Under the heat of the scorching rays of the sun, we strolled the narrow streets, enraptured by the wonderful and unfamiliar sights that unfolded before us. Pedestrians hurried by, absorbed in their own world, turning a blind eye to us. However, for us, the Star Fort and Old Dutch Trade Centre (Nupe Market) with its glorious history and aged structures represented sights to behold.

Little remains of the Matara Fort except the archway and part of its walls separating the old section of Matara. This Dutch built Fort now accommodates different Government buildings. But, the high point of attraction was to be the Star Fort that lies a little distance away from the Matara Fort, a small pentagonal structure which is well-maintained by the Department of Archaeology.

It is a Dutch legacy. The Matara Star Fort was built in the late 1700s. After the Matara Rebellion in 1762, the Star Fort was built to address the lack of protection for the Matara Fort. As a result of the rebellion, which exposed the vulnerability of the Dutch defences, Matara was reinforced by the erection of the Star Fort, standing on the West bank of the Nilwala Ganga.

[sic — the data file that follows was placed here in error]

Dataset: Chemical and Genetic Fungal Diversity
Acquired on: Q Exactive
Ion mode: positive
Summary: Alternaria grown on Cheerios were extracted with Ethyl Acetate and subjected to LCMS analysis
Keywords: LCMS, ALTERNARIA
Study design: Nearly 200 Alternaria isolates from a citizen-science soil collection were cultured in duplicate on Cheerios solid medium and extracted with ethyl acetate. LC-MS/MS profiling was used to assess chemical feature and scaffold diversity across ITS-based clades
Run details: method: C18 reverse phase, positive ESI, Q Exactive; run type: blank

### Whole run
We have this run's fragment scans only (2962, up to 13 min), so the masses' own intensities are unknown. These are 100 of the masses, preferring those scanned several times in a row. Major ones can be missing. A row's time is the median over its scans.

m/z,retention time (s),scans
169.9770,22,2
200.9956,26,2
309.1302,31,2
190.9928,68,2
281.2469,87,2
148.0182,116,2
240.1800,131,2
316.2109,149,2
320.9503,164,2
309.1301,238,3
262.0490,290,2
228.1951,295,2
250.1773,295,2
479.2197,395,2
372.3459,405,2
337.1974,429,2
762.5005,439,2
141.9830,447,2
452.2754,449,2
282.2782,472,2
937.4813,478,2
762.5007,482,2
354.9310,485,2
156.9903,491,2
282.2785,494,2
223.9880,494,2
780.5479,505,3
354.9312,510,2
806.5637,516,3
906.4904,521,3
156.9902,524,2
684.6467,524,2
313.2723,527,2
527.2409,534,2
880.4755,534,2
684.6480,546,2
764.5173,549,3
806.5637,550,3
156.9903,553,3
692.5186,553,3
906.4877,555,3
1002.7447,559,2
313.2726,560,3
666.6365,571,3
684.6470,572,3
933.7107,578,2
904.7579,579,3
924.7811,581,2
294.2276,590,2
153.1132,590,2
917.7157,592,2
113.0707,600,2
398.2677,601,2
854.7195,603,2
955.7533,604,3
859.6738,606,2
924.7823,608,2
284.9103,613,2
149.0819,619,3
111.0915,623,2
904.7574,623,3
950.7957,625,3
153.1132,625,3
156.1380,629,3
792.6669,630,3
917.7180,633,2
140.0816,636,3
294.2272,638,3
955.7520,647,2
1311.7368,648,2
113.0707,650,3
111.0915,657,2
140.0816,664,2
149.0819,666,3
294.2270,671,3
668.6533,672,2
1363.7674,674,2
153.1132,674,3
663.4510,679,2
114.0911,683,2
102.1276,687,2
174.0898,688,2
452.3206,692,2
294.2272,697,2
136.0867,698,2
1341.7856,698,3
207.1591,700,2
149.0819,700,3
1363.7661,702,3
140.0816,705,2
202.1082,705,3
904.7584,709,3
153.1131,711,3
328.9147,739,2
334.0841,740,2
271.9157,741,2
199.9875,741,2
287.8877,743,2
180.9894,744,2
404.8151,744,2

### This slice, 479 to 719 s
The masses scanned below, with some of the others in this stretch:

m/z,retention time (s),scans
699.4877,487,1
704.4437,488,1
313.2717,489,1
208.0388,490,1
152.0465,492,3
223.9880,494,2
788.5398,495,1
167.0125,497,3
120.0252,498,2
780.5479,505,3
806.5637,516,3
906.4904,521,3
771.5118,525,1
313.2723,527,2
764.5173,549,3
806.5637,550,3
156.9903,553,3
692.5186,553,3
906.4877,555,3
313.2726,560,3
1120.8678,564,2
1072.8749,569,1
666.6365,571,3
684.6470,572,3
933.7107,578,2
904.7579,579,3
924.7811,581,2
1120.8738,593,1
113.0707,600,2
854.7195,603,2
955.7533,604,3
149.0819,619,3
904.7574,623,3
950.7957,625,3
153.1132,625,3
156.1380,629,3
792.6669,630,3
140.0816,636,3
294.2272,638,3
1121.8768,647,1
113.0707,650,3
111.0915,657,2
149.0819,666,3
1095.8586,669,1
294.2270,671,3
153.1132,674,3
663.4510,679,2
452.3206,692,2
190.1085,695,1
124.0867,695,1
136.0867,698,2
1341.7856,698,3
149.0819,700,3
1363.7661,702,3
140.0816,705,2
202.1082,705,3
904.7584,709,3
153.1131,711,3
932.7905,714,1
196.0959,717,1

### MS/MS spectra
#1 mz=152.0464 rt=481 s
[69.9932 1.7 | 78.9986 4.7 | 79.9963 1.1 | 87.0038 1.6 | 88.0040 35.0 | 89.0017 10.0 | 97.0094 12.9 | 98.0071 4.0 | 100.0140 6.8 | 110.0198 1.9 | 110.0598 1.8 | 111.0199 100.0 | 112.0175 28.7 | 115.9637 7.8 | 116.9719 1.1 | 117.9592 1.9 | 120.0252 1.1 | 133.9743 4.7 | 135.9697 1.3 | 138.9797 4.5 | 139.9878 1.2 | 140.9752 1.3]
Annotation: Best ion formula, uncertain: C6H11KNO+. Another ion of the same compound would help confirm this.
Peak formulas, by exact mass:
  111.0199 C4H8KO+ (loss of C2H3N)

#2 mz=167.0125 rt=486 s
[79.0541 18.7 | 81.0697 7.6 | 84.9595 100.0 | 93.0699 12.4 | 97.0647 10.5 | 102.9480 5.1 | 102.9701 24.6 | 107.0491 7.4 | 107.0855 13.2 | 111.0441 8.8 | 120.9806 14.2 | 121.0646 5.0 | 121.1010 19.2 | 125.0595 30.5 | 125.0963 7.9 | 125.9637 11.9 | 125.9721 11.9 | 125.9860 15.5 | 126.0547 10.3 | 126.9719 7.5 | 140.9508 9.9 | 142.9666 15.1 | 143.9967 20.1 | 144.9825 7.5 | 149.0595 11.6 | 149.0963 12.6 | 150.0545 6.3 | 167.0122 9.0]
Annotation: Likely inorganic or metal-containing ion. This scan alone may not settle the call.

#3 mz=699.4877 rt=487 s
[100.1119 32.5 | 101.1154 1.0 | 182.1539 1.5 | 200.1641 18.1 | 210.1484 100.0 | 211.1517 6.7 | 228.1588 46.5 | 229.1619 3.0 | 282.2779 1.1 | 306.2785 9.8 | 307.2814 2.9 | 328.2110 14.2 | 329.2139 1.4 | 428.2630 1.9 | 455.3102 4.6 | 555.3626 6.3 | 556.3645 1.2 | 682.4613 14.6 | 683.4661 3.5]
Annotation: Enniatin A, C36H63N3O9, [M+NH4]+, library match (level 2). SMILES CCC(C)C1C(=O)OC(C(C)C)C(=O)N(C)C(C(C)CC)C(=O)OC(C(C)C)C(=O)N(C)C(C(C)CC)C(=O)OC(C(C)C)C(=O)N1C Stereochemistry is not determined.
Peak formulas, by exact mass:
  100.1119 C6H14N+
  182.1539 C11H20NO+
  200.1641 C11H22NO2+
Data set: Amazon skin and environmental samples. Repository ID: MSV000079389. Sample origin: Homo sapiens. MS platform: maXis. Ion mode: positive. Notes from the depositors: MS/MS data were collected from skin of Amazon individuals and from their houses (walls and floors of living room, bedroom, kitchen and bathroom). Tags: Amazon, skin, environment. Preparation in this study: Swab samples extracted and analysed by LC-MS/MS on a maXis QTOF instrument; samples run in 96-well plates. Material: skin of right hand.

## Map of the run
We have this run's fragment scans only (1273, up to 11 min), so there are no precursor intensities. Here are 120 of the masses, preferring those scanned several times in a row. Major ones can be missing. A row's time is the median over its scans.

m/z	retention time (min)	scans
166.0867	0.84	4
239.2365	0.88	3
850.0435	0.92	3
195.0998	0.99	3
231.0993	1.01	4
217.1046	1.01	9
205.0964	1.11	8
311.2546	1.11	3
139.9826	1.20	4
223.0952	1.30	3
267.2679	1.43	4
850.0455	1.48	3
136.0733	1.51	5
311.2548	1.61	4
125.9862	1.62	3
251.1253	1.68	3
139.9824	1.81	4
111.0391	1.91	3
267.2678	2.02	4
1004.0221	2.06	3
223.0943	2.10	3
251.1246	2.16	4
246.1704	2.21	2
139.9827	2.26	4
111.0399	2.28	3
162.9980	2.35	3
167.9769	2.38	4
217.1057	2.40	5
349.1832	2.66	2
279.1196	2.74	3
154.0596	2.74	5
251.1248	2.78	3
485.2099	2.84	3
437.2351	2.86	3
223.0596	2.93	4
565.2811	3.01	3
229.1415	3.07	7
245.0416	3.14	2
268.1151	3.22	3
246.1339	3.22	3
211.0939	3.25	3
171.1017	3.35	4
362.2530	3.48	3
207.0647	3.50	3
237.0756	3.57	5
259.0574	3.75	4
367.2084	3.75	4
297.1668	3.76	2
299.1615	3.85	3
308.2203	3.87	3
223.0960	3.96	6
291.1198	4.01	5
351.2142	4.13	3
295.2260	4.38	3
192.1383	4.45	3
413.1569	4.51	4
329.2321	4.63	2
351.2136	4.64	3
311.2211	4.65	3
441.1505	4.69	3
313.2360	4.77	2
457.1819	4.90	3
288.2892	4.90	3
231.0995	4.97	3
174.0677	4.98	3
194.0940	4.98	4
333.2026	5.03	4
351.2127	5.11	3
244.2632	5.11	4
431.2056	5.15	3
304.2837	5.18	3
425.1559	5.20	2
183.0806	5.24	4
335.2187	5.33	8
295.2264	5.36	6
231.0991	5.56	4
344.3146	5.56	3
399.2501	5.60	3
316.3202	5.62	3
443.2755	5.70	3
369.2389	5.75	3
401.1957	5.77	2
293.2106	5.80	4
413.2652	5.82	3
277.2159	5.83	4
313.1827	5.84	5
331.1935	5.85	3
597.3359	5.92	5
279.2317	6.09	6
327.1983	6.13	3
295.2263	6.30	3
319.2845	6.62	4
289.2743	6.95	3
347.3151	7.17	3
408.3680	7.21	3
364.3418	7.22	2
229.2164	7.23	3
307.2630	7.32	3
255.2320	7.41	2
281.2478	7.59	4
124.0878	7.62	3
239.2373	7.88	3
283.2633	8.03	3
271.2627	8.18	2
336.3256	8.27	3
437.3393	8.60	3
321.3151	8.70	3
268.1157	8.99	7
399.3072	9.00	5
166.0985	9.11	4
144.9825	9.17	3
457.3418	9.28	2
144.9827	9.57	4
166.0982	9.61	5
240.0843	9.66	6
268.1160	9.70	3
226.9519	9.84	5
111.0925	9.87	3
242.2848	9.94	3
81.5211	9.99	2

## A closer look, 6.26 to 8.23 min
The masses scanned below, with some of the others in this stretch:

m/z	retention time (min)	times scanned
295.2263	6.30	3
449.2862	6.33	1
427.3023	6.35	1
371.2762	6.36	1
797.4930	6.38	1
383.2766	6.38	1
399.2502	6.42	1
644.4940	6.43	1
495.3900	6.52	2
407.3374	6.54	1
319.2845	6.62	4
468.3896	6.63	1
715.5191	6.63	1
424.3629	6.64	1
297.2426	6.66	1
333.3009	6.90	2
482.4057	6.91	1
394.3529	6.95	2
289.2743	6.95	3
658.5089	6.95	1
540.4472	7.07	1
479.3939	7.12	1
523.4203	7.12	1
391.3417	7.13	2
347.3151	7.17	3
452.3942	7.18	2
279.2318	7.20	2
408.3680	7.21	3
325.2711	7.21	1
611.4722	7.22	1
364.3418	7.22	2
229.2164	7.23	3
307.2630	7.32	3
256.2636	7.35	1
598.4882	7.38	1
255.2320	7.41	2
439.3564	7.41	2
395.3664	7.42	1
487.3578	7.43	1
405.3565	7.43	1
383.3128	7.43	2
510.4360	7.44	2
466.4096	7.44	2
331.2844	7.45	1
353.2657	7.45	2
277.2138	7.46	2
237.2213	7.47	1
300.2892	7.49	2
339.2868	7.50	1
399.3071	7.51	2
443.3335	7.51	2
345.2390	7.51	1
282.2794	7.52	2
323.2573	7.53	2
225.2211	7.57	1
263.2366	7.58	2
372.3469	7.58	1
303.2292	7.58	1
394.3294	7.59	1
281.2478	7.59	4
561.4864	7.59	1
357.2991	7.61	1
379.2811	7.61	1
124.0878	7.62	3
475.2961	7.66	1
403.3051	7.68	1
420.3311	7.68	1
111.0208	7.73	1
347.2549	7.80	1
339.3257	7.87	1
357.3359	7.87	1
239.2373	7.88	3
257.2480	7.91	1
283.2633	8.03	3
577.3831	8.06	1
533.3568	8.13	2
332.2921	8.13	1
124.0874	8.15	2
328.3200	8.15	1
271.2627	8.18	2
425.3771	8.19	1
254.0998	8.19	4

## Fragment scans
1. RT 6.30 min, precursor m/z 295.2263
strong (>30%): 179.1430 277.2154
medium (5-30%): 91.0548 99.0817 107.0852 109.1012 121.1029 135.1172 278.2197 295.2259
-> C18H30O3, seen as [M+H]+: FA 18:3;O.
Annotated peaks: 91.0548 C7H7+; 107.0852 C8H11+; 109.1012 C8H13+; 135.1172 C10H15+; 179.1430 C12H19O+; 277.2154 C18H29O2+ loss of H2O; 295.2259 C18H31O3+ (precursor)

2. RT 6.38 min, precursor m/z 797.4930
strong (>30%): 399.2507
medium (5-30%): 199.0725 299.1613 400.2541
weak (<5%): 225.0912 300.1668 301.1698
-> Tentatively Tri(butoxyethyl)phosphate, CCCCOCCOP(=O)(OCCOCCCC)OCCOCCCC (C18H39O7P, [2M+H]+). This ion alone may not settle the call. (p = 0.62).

Star Fort

The Star Fort derived its name from its shape as it was constructed in the shape of a six-pointed star. Construction work on the structure is believed to have started around 1763 and completed in 1765 by Baron van Eck, the Dutch Governor who invaded the Kingdom of Kandy in 1765. The Star Fort was used to house a small garrison of Dutch troops. The Star Fort was the last major defensive work built by the VOC in Sri Lanka. In 1796, the Star Fort fell into the hands of the British and during the period, the fort was maintained as a residence for British government officials.

The attractive gateway is still preserved and is a splendid example of Dutch colonial architecture. A semi-circular ‘frame’ ornamented with the VOC initials forms the top portion of the archway, which is supported on either side by two square pillars. Captioned centrally beneath this is the name of the fort, Redoubt van Eck. Immediately below, there is a plaque with van Eck’s elegant coat-of-arms, flanked by two lions that adorn the Star Fort’s gateway.

All the compartments of the fort are intact: where the soldiers slept, the windowless rooms for prisoners, a deep well built inside the fort and the ramparts with their cannon stations. The moat which surrounded the Fort was renovated and now filled with water and a drawbridge was installed in the entrance.